Incidence of Influenza A(H1N1)pdm09 Infection, United Kingdom, 2009–2011 - Vol. 19 No. 11 - November 2013 - Emerging Infectious Disease journal - CDC
Volume 19, Number 11—November 2013
Incidence of Influenza A(H1N1)pdm09 Infection, United Kingdom, 2009–2011
Case-based population-level surveillance and cross-sectional serologic surveys to estimate incidence and patterns of influenza infection are limited by the lack of accurate denominator data, inability to account for subclinical infections, difficulties in distinguishing between antibodies induced by natural infection and vaccination, and use of samples from high-risk groups. For these reasons, community-based longitudinal studies are ideal to estimate the incidence of infection and spectrum of illness. However, studies of this design describing the 2009 pandemic of influenza A(H1N1)pdm09, reported only from Hong Kong, Singapore, and Vietnam, examine only the 2009–10 season (1–3).
AbstractWe conducted a longitudinal community cohort study of healthy adults in the UK. We found significantly higher incidence of influenza A(H1N1)pdm09 infection in 2010–11 than in 2009–10, a substantial proportion of subclinical infection, and higher risk for infection during 2010–11 among persons with lower preinfection antibody titers.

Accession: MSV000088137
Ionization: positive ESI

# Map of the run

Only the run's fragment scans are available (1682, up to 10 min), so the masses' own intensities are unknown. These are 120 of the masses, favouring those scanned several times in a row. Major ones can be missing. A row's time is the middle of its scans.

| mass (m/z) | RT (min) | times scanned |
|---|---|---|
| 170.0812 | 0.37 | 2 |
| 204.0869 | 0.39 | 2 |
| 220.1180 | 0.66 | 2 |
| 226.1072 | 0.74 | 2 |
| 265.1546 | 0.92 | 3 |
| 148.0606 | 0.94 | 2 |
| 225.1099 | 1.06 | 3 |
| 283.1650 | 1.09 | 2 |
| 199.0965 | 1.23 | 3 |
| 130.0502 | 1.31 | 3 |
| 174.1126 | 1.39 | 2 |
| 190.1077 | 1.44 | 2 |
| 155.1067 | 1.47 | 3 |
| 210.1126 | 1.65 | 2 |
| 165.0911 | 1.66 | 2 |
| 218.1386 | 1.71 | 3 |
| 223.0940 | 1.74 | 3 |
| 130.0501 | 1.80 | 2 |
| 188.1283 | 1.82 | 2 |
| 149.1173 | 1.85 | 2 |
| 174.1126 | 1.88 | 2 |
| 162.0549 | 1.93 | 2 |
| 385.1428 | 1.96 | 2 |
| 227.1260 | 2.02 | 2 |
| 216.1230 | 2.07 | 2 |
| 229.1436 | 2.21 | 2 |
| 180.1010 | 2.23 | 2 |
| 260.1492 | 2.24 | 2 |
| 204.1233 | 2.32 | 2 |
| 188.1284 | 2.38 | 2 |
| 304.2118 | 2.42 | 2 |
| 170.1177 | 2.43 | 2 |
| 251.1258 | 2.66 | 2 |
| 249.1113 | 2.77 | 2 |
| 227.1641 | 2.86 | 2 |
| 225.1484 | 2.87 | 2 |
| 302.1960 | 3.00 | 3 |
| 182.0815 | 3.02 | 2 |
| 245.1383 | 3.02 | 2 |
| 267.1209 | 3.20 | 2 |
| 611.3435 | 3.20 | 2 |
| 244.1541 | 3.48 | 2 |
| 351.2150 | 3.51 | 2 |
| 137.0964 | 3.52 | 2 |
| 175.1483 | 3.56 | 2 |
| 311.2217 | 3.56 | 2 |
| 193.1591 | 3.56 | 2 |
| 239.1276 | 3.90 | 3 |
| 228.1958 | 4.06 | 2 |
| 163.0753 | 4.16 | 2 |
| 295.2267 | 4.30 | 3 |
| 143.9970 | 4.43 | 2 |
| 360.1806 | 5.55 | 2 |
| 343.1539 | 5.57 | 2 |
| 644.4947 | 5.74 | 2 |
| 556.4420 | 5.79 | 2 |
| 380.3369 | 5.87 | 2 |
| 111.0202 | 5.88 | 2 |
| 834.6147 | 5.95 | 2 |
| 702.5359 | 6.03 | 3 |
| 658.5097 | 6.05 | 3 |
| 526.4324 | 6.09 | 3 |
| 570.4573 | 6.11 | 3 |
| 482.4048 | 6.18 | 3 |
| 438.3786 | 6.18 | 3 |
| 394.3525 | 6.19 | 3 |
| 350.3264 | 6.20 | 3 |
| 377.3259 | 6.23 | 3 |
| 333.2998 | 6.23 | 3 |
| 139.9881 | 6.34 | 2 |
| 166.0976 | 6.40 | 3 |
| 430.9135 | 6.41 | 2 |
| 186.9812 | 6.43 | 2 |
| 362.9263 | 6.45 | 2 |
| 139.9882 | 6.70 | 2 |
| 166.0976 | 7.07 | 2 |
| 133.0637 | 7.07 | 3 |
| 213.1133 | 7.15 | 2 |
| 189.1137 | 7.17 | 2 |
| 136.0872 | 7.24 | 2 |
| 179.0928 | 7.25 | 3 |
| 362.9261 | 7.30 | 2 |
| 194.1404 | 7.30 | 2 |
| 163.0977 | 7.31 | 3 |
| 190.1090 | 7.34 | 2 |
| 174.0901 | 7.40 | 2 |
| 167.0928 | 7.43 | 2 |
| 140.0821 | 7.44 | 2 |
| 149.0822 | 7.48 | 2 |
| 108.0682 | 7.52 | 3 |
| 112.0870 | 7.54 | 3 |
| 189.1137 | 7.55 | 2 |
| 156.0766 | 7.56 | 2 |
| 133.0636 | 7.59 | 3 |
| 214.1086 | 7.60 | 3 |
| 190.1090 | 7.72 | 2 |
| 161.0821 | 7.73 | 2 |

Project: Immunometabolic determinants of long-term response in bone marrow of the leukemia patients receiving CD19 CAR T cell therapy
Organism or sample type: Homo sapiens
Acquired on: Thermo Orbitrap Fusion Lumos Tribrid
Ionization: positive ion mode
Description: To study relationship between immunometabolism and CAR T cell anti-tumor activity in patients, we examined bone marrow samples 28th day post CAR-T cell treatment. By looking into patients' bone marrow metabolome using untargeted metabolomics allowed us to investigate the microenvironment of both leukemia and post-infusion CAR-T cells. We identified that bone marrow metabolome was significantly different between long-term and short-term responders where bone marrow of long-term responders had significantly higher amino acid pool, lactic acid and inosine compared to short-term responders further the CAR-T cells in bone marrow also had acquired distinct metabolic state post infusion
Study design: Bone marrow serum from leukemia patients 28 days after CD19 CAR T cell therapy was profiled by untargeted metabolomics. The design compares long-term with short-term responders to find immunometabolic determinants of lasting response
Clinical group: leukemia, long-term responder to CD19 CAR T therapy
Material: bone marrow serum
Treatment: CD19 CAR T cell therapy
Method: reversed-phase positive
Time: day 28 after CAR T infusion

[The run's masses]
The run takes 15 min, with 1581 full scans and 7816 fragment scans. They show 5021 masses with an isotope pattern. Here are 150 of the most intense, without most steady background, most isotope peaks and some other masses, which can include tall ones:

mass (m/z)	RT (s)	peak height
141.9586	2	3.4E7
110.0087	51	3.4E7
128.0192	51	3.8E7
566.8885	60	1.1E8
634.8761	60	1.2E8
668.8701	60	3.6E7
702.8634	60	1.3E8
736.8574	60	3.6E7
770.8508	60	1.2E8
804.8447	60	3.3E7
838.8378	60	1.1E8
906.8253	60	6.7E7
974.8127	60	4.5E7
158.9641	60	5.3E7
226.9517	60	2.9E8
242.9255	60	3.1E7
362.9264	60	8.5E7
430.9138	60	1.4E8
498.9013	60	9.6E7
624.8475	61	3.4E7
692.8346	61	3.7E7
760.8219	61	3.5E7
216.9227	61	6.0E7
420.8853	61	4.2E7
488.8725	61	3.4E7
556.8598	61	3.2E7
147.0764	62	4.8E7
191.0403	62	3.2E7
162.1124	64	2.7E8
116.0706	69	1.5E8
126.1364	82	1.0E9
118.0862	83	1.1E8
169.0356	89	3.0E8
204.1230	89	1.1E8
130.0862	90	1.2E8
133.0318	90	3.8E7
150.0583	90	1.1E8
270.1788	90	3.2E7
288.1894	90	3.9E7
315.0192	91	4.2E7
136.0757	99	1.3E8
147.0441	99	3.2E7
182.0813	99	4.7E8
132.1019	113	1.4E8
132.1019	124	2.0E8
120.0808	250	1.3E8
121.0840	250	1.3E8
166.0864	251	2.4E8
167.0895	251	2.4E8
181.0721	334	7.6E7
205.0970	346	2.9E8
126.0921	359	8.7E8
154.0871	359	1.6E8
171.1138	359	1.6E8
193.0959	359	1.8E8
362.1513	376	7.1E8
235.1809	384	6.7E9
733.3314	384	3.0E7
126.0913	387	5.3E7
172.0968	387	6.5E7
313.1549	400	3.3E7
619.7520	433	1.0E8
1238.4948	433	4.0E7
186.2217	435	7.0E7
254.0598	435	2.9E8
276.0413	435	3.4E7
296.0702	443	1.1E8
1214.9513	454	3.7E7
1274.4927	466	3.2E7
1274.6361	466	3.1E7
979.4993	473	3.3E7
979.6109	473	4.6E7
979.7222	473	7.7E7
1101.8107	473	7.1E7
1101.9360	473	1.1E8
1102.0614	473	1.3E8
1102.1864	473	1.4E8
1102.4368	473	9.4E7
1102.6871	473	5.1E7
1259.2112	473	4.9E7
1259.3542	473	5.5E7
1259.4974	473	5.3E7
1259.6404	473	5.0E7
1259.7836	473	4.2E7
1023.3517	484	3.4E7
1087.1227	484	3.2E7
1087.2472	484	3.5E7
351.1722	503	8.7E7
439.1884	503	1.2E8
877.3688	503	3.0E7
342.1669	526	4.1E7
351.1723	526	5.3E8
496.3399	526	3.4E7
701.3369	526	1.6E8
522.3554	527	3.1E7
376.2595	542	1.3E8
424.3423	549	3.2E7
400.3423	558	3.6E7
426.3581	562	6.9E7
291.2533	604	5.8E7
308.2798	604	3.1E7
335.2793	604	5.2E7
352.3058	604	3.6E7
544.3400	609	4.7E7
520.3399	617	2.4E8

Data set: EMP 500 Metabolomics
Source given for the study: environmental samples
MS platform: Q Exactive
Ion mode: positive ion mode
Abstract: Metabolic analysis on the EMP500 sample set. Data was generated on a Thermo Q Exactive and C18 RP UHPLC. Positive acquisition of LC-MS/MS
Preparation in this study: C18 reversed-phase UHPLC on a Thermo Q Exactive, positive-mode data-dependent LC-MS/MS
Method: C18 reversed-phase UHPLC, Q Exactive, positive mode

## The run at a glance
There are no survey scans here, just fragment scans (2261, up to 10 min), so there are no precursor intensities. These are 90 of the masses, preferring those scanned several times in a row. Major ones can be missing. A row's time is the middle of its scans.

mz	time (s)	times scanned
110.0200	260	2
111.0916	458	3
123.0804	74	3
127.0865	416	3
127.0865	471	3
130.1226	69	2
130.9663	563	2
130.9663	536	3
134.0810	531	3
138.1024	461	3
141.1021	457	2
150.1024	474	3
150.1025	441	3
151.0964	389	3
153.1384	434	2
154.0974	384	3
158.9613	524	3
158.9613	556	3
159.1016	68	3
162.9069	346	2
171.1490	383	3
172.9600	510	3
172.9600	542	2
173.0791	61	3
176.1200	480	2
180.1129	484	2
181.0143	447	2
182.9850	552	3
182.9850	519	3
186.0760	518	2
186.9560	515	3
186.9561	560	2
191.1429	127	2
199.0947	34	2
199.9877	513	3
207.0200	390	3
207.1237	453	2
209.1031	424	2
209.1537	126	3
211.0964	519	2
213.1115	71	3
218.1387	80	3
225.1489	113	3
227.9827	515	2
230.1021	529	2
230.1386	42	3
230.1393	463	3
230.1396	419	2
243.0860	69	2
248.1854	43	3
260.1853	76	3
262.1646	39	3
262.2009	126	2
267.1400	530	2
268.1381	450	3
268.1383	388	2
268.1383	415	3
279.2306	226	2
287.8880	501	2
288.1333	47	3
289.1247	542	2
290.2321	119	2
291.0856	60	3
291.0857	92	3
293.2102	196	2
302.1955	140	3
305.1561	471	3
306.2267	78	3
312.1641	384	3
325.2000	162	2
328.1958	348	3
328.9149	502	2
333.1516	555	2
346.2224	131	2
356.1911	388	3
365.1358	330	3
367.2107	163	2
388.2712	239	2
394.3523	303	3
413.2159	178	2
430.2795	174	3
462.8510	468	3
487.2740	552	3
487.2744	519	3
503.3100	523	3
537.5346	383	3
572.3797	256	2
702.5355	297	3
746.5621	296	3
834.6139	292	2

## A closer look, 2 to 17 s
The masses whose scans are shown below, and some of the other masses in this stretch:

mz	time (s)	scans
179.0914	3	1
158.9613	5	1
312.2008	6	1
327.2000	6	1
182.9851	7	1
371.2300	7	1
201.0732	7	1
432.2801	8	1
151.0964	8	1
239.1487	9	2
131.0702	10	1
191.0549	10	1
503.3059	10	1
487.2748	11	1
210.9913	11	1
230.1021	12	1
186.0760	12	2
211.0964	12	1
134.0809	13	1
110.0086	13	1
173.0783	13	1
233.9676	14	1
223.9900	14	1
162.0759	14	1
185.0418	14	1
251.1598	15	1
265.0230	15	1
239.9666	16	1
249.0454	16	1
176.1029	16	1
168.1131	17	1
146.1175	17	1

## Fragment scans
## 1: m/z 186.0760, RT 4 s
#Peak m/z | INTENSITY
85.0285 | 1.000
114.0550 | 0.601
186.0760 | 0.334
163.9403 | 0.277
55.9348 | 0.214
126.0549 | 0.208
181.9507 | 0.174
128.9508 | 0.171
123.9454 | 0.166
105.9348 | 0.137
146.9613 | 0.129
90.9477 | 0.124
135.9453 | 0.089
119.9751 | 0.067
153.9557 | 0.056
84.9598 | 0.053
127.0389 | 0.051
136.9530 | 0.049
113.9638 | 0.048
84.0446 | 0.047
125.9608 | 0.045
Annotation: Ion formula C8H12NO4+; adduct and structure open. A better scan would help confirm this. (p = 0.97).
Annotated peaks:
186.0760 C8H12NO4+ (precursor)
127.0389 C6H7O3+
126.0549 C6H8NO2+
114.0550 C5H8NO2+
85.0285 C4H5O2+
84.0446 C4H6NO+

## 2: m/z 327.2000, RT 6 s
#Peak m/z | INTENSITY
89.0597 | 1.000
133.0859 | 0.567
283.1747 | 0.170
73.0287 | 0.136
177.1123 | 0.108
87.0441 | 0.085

The epidemiology of A(H1N1)pdm09 in the United Kingdom during 2009–2011 was characterized by 3 distinct waves: first wave, April–August 2009; second wave, September 2009–April 2010; and third wave, August 2010–April 2011. We report results from a community-based longitudinal cohort study that compared the epidemiology of influenza A(H1N1)pdm09 infection over the second and third waves. The North West London Research Ethics Committee approved this study (reference 09/H0724/27).
A total of 342 healthy adult staff and students of Imperial College London (London, UK) were recruited during September–November 2009 and followed for 2 consecutive influenza seasons: 2009–10 and 2010–11 (Figure 1). Participants’ median age was 28 years (interquartile range 20–36 years); 83% were < 40 years of age. At each time point, collected serum samples were tested for antibodies to A(H1N1)pdm09 virus (A/England/195/09 strain) by the hemagglutination-inhibition (HI) assay (4). Participants were asked to record temperature, self-sample, and return nasal swabs when experiencing influenza-like symptoms. Swabs were tested for respiratory viruses with standardized real-time reverse transcription PCR. Influenza seroprevalence rates were defined as the proportion of persons with HI titers > 32 (4).